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About sheridp@umich.edu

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  1. sheridp@umich.edu

    multi_passthrough_target_socket requires transport registeration

    Eyck, Not to quibble, but I disagree with that interpretation. You're right I don't have hierarchical binding, and by the first sentence, I should register a transport method. However, the second sentence says that if I don't register one, a runtime error will be generated if and only if the corresponding method is called, which in my code, it isn't. I think this becomes even more problematic if I had configured the socket to be SC_ZERO_OR_MORE_BOUND, in which case it's even more likely that I might not register a transport method if I intend not to connect the socket. I can definitely understand that perhaps my interpretation relies too heavily on the second sentence, but I'd say the spec could probably be made more clear in that regard. Let me know your thoughts.
  2. I ran into an issue using multi_passthrough_target_sockets: It is required that register at least one transport method (b_transport or nb_transport_fw) or you'll get the following error: This is in contrast to the spec section, section l: It's not really a big problem (why would you ever not register at least one?), but it is something I ran into during development, as I was checking my hierarchical binding structure, but had not yet created my transport methods. The error message is particularly confusing, because the target_socket is bound, and the runtime error is thrown after elaboration, an not when the corresponding method is called. The following code will reproduce the error: #include <systemc.h> #include <tlm.h> #include <tlm_utils/multi_passthrough_target_socket.h> #include <tlm_utils/multi_passthrough_initiator_socket.h> class Container : sc_module { public: tlm_utils::multi_passthrough_target_socket<Container, 1, tlm::tlm_base_protocol_types, 0, SC_ZERO_OR_MORE_BOUND> target_socket; tlm_utils::multi_passthrough_initiator_socket<Container, 1, tlm::tlm_base_protocol_types, 0, SC_ZERO_OR_MORE_BOUND> initiator_socket; Container(sc_module_name name) { initiator_socket.bind(target_socket); //If both lines are line is commented, an error is generated // target_socket.register_b_transport(this, &Container::b_transport); // target_socket.register_nb_transport_fw( this, &Container::nb_transport_fw); } void b_transport( int id, tlm::tlm_generic_payload& trans, sc_time& delay ) { } tlm::tlm_sync_enum nb_transport_fw(int id, tlm::tlm_generic_payload& trans, tlm::tlm_phase& phase, sc_time& delay){ } }; int sc_main(int argc, char *argv[]) { Container c("container"); sc_start(); return 0; }
  3. sheridp@umich.edu

    Build error SystemC 2.3.3 with C++17

    Hi Philipp, Thanks for your response. You are right, I think the spec is clear on that point. I think I had some confusion regarding the default flags on the compiler, but, as you pointed out, that is beyond the scope of the SystemC spec.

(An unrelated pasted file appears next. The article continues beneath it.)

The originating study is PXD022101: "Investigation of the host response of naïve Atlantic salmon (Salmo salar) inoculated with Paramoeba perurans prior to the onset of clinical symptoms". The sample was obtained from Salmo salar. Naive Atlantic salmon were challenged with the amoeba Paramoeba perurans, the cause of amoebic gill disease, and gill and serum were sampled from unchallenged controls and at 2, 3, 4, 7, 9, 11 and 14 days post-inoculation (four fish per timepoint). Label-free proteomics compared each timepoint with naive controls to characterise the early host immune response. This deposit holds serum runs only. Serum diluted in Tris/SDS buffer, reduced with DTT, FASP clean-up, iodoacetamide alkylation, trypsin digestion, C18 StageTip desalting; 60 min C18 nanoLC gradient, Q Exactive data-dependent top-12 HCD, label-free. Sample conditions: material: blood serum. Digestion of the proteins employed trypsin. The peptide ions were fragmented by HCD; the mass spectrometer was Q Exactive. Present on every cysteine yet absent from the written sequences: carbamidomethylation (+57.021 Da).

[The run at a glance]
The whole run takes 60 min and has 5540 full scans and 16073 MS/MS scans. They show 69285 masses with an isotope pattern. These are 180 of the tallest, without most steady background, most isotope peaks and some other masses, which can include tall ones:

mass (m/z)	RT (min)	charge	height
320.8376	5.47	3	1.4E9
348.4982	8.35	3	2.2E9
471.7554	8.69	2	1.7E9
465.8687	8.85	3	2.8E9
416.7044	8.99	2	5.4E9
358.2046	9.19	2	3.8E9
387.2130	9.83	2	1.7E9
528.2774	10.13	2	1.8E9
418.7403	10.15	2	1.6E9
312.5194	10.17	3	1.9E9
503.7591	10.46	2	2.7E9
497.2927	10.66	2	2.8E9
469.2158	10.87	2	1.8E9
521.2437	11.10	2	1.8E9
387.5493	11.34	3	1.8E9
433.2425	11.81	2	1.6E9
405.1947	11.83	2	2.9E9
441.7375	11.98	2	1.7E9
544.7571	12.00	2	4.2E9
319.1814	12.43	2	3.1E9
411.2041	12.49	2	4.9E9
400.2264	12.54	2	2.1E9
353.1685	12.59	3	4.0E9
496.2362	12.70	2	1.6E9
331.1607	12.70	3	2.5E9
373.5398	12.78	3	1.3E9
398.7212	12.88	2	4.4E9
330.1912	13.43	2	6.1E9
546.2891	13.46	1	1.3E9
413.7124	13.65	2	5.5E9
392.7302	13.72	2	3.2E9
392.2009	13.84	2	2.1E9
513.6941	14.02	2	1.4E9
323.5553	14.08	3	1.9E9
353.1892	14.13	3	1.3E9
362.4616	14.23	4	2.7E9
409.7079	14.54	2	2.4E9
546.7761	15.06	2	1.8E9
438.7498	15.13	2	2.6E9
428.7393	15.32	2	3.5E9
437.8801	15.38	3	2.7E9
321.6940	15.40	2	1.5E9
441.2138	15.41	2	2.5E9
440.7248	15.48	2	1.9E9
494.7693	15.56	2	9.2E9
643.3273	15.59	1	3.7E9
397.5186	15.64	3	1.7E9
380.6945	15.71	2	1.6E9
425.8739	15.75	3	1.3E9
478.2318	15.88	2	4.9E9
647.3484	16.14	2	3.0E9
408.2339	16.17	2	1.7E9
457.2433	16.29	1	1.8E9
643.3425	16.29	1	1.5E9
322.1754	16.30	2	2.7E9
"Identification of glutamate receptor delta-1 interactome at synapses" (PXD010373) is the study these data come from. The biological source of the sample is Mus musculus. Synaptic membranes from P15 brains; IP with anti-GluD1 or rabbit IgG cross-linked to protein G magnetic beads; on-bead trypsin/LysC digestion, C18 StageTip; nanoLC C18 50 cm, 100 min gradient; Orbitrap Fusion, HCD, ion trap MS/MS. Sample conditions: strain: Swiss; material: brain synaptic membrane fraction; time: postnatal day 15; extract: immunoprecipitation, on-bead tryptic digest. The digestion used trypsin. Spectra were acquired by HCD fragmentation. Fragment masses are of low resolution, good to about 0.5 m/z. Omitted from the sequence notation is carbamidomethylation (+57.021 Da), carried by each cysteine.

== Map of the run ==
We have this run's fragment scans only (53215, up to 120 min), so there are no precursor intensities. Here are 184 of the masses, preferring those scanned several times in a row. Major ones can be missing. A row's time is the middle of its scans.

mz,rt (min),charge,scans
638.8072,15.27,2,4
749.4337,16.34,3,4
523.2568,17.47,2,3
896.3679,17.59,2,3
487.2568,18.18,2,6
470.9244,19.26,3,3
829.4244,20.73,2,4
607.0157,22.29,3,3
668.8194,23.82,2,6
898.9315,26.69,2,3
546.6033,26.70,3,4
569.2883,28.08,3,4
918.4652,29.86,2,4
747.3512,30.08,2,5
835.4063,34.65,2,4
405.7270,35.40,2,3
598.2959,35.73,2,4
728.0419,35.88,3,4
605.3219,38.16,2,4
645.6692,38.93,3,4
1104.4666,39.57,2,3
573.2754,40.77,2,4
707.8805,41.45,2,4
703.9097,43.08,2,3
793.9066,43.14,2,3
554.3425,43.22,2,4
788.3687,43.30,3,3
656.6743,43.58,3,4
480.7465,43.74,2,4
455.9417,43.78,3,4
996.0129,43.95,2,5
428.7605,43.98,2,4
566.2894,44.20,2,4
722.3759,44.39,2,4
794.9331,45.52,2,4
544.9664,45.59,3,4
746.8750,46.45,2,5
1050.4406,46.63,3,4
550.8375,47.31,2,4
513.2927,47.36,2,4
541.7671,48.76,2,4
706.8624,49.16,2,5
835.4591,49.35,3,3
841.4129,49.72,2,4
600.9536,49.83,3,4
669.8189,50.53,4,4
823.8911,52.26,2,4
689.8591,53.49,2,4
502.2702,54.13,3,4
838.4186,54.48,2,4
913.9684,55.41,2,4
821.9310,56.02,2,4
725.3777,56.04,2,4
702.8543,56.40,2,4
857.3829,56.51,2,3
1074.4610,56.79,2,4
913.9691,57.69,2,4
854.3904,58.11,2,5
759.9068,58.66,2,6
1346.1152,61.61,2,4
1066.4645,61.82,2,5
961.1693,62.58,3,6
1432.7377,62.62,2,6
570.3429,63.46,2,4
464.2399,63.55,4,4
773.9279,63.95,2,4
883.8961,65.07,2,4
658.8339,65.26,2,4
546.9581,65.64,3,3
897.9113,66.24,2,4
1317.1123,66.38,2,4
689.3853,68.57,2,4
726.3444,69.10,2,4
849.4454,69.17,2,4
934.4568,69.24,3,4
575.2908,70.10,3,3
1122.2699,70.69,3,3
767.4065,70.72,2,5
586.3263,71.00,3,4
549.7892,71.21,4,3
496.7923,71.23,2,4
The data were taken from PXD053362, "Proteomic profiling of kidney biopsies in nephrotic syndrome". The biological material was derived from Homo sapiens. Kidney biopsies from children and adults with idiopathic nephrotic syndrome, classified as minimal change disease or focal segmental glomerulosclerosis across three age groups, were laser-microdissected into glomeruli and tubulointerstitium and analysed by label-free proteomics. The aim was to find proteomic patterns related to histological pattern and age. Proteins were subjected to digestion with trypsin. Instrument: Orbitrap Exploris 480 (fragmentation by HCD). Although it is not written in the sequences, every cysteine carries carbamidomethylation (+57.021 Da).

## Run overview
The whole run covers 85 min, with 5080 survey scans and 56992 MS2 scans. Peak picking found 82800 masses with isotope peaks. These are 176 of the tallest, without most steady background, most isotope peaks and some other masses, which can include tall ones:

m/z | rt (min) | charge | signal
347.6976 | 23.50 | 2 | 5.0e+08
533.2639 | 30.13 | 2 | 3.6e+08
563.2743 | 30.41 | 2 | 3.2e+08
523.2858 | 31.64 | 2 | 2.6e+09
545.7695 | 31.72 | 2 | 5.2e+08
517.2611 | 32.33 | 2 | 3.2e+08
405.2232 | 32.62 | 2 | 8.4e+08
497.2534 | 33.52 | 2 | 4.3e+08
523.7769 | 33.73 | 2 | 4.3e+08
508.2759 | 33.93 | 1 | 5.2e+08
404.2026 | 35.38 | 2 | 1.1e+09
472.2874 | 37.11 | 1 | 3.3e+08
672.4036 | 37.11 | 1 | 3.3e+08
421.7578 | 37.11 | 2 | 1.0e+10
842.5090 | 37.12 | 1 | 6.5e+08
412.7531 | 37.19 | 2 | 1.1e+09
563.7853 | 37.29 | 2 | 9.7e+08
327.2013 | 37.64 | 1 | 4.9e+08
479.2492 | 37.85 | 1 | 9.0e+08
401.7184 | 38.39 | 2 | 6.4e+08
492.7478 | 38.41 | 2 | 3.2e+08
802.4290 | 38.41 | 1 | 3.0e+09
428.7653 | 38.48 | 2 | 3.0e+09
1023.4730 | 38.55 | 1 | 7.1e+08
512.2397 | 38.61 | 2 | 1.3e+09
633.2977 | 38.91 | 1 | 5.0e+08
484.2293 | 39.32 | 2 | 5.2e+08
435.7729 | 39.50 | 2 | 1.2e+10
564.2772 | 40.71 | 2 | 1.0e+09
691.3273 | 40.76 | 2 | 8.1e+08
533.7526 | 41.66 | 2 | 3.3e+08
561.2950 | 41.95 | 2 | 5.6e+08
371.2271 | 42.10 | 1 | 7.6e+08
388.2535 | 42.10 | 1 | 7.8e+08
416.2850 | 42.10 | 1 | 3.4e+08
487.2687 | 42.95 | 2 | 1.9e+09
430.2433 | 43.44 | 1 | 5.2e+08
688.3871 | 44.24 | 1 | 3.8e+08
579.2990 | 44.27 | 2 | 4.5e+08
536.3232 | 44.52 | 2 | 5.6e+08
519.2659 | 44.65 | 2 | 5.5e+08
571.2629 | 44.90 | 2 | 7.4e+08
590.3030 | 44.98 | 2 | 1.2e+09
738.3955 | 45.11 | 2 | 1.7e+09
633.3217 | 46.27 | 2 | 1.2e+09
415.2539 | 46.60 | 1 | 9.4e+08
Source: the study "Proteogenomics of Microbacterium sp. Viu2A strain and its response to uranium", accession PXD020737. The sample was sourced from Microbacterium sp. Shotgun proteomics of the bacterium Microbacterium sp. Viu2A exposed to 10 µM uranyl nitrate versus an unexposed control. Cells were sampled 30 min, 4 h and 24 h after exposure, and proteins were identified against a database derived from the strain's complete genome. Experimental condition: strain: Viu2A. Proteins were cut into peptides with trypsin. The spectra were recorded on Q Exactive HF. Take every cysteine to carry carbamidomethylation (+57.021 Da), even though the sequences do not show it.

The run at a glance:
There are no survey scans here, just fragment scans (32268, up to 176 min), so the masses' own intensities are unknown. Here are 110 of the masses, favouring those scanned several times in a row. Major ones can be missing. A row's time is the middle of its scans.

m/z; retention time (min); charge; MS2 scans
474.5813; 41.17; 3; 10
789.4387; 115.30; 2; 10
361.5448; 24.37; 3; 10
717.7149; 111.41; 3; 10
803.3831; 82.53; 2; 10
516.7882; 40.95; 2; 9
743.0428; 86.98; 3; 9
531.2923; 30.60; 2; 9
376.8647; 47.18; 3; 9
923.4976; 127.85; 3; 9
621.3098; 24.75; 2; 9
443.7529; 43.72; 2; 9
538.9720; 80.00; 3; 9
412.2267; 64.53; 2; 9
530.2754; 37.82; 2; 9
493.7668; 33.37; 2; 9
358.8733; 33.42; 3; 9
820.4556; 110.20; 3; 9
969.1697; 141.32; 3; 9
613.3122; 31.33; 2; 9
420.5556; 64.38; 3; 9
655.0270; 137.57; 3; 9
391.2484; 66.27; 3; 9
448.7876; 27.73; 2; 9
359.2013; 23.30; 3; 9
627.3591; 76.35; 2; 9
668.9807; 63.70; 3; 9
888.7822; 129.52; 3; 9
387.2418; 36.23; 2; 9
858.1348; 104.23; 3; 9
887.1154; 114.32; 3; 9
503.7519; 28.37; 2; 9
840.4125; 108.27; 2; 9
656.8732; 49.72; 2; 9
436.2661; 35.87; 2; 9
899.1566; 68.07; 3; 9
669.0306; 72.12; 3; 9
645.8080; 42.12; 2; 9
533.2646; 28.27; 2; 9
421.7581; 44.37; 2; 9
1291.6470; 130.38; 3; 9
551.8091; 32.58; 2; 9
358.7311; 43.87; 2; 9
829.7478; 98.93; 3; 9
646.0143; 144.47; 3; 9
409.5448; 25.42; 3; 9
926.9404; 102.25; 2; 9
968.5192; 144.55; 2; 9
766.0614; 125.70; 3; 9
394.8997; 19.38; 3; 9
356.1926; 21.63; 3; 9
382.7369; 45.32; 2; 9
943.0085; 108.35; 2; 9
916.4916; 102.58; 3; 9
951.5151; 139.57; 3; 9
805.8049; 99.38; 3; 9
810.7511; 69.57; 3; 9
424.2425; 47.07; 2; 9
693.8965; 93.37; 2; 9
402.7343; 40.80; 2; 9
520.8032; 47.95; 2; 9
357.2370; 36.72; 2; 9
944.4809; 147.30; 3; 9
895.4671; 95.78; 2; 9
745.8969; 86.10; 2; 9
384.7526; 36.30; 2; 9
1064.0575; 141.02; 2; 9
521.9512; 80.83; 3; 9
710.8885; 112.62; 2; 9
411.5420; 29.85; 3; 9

4. sheridp@umich.edu

    Build error SystemC 2.3.3 with C++17

    The following Dockerfile will reproduce the problem: FROM alpine:3.9 as builder RUN apk add --no-cache build-base linux-headers WORKDIR /opt FROM builder as builder_systemc COPY systemc-2.3.3.gz /opt RUN mkdir /opt/systemc_src && \ tar -xf systemc-2.3.3.gz -C /opt/systemc_src --strip-components=1 && \ cd /opt/systemc_src && ./configure --prefix /opt/systemc-2.3.3 --enable-debug CXXFLAGS="-DSC_CPLUSPLUS=201703L" && \ make -j$(nproc) && \ make install Which results in the following error: CXX kernel/sc_simcontext.lo In file included from kernel/sc_simcontext.cpp:57: ../../src/sysc/utils/sc_string_view.h:62:29: error: 'string_view' in namespace 'std' does not name a type typedef SC_STRING_VIEW_NS_::string_view sc_string_view; ^~~~~~~~~~~ It looks like the following is related: #if SC_CPLUSPLUS >= 201402L && defined(__has_include) # if SC_CPLUSPLUS > 201402L && __has_include(<string_view>) /* since C++17 */ # define SC_STRING_VIEW_NS_ std # include <string_view> /* available in Library Fundamentals, ISO/IEC TS 19568:2015 */ # elif __has_include(<experimental/string_view>) # define SC_STRING_VIEW_NS_ std::experimental # include <experimental/string_view> # endif #else // TODO: other ways to detect availability of std::(experimental::)string_view? #endif I'm guessing that defining SC_CPLUSPLUS did not cause the -std=c++17 flag to be passed to the compiler, because <string_view> contains the following: #if __cplusplus >= 201703L Update: Modifying the ./configure command to: ./configure --prefix /opt/systemc-2.3.3 --enable-debug CXXFLAGS="-DSC_CPLUSPLUS=201703L -std=c++17" solves the problem. It might be worthwhile mentioning this in the INSTALL notes.
  5. sheridp@umich.edu

    SystemC generator

    Hi Mathieu, I know this post is over 5 years old, but did you ever find something like this?
  6. sheridp@umich.edu

    Timing Annotation

    Hook, Yes, this is correct. The initiator calls nb_transport_fw in the target with a delay of 10ns timing annotation. In order to respect the timing annotation, the target placed the transaction into a payload_event_queue (PEQ) and it will emerge from the PEQ after 10ns (this is done by calling peq_with_get.notify(trans, delay) where the delay argument is what was passed into nb_transport_fw). Similarly at time = 125ns, the target calls nb_transport_bw to the initiator with a delay of 10ns. The initiator does the same thing--puts the transaction into its own PEQ with a delay of 10ns.
  7. sheridp@umich.edu

    AT Examples

    Is it just that it is inappropriate to try to model at this high level of abstraction--like locking a bus without an explicit arbiter--using AT?